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  1. #1
    Join Date
    Oct 2012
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    Wisconsin rapids Wi USA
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    41

    Default reversing hives ?

    If I have 2 deeps, come spring my bees are in the top deep. so I read that I should reverse the deeps and start with the brood in the bottom. then in another thread I read about needing to make a "hole" in the brood nest to make room for the queen to lay eggs because they back fill around the top and keep making the nest smaller.
    so my ? is, why not just let them in the top and as they fill the top of the frames it will push the queen and brood nest down naturally

  2. #2
    Join Date
    Apr 2012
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    Gaithersburg, MD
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    Default Re: reverseing hives ?

    This works to an extent but when the flow starts the nectar comes in faster than brood mature so the brood nest ends up getting back filled if the top is full while they wait for the brood nest to move down naturally. As a result, the hive senses that it is strong (space is limited in the brood nest) and resources are abundant (space is full above the nest). This signals the bees to start the swarming process. Once this is set in motion it really can't be stopped. As a result all extra resources go out the hive w/ the swarm instead of into your honey harvest.

    Putting empty frames on top gives them a place to put the nectar instead of in the brood nest. If they are really strong you sometimes need to put empty frames into the brood nest as well. And sometimes they swarm regardless. Your goal is to suppress this instinct as much as possible so you can get honey and/or make splits to get more hives.

  3. #3
    Join Date
    Jul 2008
    Location
    OKC, OK USA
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    2,869

    Default Re: reverseing hives ?

    Perfectly good option, remember they don't reverse in the wild.
    Mike Forbes
    Red Dirt Apiaries

  4. #4
    Join Date
    Aug 2002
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    Nehawka, Nebraska USA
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    45,379

    Default Re: reverseing hives ?

    The reversing fairy does all the feral bees...

    I don't reverse. If there is only brood in the top box, it won't hurt to reverse, but it's more work and I don't see the benefit. If there is brood in both boxes, you'll break up the brood nest and make them rearrange the whole thing...
    Michael Bush bushfarms.com/bees.htm "Everything works if you let it." ThePracticalBeekeeper.com 40y 200h 37yTF

  5. #5
    Join Date
    Apr 2012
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    Gaithersburg, MD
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    363

    Default Re: reverseing hives ?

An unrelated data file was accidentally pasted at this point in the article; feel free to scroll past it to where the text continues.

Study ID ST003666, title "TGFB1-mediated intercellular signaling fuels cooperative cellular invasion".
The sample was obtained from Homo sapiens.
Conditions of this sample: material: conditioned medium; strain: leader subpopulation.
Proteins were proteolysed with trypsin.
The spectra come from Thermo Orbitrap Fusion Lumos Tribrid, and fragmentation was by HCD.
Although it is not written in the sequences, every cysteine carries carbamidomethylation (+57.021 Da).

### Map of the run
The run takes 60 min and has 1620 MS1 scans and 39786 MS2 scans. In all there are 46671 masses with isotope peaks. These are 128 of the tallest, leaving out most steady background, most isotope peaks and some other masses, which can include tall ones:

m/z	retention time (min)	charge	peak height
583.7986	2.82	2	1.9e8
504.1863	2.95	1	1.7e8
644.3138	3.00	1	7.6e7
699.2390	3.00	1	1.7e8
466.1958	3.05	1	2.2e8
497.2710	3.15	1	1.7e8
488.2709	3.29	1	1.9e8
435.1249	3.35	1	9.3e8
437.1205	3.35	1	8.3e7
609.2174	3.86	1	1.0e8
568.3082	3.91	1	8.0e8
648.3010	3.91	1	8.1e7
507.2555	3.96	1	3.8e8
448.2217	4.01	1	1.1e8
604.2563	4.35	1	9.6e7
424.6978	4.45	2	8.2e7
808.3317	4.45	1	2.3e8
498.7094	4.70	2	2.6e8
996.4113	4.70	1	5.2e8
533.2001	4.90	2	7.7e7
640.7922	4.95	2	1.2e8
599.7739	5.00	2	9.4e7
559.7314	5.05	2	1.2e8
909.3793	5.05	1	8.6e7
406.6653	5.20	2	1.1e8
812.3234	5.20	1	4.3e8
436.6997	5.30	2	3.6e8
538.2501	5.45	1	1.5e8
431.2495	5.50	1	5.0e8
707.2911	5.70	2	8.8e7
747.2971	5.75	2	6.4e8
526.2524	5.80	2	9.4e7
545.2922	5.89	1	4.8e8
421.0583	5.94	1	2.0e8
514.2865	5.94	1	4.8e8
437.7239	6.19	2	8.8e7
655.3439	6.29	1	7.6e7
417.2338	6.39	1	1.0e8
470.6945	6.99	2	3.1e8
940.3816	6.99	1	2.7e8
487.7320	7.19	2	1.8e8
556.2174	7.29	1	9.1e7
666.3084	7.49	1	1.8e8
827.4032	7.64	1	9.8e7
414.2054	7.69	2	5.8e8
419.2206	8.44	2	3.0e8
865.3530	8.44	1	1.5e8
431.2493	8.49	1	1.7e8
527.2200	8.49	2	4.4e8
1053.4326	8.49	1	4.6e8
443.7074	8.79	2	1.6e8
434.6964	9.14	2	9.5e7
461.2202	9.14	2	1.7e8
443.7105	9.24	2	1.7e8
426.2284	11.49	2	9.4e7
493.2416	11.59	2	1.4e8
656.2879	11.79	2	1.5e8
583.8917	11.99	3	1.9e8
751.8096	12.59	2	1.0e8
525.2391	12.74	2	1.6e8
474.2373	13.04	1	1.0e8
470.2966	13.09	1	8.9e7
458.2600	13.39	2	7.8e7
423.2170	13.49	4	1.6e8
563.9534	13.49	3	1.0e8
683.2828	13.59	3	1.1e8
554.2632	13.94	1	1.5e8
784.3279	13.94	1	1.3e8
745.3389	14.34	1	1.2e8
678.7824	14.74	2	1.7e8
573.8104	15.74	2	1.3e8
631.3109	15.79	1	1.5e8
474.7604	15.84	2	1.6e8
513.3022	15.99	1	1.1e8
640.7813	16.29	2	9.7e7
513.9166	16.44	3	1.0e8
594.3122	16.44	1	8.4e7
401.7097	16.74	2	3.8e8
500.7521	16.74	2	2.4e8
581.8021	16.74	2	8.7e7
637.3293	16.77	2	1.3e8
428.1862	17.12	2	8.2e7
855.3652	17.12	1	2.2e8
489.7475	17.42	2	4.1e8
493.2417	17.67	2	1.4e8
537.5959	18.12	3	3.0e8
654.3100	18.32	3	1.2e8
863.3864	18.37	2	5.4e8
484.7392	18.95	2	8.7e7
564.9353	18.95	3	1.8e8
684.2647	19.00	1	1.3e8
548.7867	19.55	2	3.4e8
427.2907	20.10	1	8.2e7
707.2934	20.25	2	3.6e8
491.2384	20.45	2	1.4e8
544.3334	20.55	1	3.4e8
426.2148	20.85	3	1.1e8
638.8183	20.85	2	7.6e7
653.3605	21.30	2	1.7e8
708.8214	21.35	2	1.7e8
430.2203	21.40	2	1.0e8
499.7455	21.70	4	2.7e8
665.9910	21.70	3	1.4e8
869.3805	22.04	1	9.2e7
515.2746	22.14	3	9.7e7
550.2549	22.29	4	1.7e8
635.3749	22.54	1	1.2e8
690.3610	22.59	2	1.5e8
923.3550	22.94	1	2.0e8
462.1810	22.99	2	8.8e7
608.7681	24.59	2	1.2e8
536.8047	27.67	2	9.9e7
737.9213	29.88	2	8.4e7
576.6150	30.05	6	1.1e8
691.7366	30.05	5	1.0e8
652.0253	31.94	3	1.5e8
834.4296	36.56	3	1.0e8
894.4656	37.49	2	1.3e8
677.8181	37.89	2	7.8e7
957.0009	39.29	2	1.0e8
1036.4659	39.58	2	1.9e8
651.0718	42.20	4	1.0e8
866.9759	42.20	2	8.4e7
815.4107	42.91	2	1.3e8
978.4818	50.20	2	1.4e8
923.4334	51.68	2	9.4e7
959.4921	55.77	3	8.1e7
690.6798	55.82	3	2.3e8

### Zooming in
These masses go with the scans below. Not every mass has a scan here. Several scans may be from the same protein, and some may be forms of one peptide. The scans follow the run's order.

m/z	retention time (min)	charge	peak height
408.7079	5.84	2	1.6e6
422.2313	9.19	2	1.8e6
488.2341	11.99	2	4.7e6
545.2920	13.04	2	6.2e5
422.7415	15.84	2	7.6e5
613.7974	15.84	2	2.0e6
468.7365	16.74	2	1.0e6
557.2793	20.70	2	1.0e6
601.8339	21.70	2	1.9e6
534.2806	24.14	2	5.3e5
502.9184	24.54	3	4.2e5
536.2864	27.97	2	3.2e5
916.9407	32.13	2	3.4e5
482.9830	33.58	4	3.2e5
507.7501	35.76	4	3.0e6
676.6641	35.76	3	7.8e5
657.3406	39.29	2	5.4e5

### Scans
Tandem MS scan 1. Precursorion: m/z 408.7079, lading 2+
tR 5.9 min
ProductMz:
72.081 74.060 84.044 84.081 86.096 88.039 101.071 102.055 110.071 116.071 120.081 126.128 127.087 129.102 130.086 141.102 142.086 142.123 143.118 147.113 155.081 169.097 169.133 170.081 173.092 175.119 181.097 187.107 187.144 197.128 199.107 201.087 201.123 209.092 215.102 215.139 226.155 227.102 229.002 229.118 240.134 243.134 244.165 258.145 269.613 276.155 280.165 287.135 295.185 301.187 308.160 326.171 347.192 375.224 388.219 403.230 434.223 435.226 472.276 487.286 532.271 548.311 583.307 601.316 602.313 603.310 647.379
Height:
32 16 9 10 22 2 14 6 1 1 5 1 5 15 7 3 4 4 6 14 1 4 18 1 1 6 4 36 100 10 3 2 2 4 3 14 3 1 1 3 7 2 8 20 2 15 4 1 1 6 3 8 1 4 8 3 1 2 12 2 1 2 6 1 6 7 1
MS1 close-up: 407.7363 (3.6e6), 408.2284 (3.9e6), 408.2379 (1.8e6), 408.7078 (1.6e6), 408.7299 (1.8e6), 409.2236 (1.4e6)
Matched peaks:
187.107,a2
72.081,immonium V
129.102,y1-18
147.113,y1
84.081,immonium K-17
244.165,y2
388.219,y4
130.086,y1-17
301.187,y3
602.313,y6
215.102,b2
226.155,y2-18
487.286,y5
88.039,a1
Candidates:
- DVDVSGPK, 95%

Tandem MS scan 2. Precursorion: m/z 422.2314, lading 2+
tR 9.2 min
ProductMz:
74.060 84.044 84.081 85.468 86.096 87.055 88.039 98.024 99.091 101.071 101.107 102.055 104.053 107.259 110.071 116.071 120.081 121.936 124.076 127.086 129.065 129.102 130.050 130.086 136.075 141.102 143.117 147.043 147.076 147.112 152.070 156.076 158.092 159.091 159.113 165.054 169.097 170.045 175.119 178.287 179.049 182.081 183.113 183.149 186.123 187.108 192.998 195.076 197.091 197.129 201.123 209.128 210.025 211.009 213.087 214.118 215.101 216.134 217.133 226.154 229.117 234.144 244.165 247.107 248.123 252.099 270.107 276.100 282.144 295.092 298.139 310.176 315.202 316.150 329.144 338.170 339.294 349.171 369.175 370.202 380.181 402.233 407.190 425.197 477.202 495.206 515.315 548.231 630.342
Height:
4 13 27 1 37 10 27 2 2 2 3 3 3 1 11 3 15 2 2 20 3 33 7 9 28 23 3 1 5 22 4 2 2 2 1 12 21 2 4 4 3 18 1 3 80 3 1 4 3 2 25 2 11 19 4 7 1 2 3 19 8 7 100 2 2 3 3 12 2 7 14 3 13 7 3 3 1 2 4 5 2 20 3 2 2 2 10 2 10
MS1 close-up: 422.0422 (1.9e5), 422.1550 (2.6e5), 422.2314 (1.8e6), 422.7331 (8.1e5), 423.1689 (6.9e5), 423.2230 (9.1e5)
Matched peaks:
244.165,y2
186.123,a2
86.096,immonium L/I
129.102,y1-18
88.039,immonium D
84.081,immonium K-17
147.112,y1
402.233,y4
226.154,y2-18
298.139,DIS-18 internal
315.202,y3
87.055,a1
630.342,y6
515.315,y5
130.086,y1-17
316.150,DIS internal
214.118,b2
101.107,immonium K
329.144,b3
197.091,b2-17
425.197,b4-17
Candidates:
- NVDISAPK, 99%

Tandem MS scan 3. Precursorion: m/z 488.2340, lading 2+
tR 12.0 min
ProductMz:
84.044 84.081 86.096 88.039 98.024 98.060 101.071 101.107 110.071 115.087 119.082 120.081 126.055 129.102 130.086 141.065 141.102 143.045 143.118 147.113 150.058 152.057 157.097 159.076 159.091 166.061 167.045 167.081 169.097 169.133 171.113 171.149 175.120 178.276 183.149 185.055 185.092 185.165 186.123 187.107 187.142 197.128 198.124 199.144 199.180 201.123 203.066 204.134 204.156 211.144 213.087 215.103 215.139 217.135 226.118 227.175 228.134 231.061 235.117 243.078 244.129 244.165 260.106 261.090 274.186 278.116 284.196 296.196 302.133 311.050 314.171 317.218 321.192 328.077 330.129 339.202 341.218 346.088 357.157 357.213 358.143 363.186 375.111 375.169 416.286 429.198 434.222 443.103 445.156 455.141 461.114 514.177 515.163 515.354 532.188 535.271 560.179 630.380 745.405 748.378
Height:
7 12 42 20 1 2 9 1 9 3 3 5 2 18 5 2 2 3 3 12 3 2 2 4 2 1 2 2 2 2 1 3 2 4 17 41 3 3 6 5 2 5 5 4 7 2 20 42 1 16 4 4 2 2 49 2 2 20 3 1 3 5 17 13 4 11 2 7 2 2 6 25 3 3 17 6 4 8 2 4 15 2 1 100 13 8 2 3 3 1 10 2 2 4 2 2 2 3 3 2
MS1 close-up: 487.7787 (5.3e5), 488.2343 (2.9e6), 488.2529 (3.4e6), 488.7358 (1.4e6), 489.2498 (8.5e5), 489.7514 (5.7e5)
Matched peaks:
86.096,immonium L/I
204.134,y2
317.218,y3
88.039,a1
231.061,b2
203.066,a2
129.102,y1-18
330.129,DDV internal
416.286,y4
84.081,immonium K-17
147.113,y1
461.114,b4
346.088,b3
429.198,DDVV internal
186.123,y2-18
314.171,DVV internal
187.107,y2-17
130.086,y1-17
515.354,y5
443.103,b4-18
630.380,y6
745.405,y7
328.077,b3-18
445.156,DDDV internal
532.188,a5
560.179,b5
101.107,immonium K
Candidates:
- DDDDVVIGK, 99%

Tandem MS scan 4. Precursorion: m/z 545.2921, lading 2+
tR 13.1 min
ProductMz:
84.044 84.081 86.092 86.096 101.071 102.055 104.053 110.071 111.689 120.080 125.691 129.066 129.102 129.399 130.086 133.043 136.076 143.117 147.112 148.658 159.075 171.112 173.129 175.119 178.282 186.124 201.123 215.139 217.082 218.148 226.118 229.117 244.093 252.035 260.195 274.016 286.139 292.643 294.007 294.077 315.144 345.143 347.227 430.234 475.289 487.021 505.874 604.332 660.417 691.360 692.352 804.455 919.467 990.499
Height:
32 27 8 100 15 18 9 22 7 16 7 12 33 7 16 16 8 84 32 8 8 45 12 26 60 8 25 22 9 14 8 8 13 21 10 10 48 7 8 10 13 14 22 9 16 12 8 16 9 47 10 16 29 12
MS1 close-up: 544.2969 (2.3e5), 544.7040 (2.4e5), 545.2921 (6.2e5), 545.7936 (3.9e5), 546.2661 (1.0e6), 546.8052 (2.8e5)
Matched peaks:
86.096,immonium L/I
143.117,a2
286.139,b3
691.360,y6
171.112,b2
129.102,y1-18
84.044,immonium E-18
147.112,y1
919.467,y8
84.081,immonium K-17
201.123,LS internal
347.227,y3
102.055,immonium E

Quote Originally Posted by Michael Bush View Post
    I don't reverse. If there is only brood in the top box, it won't hurt to reverse, but it's more work and I don't see the benefit. If there is brood in both boxes, you'll break up the brood nest and make them rearrange the whole thing...
    Good point. Should state I'm planning to reverse if the bottom box is empty and I don't have another box w/ drawn frames to put on top (this is my second winter--last year I put nothing on top and didn't reverse and had a swarm machine). I will use stored drawn frames first to achieve the same effect.

    My main concern w/ flipping boxes in early spring (or adding a box) from a theoretical perspective is the fact that the cluster all of a sudden has empty space overhead that heat rises into. To me this requires increased use of honey to maintain cluster temps. I'm assuming that, in a strong hive, this is not an issue if they have enough stores/feed. Is this the case? Don't have enough real world experience to draw upon. Would imagine if the nights are still cold this will be rougher on the hive than if temps are warming.

  6. #6
    Join Date
    Feb 2012
    Location
    Colorado Springs, CO United States
    Posts
    357

    Default Re: reverseing hives ?

    Quote Originally Posted by JClark View Post

    My main concern w/ flipping boxes in early spring (or adding a box) from a theoretical perspective is the fact that the cluster all of a sudden has empty space overhead that heat rises into. To me this requires increased use of honey to maintain cluster temps. I'm assuming that, in a strong hive, this is not an issue if they have enough stores/feed. Is this the case? Don't have enough real world experience to draw upon. Would imagine if the nights are still cold this will be rougher on the hive than if temps are warming.
    If this is your concern, consider down supering.

  7. #7
    Join Date
    Apr 2012
    Location
    Gaithersburg, MD
    Posts
    363

    Default Re: reverseing hives ?

    Quote Originally Posted by fieldsofnaturalhoney View Post
    If this is your concern, consider down supering.
    Do you mean nadiring? Did this last year and they couldn't move the brood nest down fast enough to create space for the incoming nectar. So this would be the same as letting them move down naturally, correct? However, I did not super as I was sticking to the Warre protocol. This year I will try both on my Warre hive--put a box of comb I had them draw last fall on the bottom and a box of movable frames w/ foundation on top--and see which route they choose. Their cluster is still quite strong so they will be ripe for swarming in the spring. Think I have enough drawn frames to do the same for the lang--though it is a little small right now. Will have to go slow w/ them unless they explode next month. We'll see.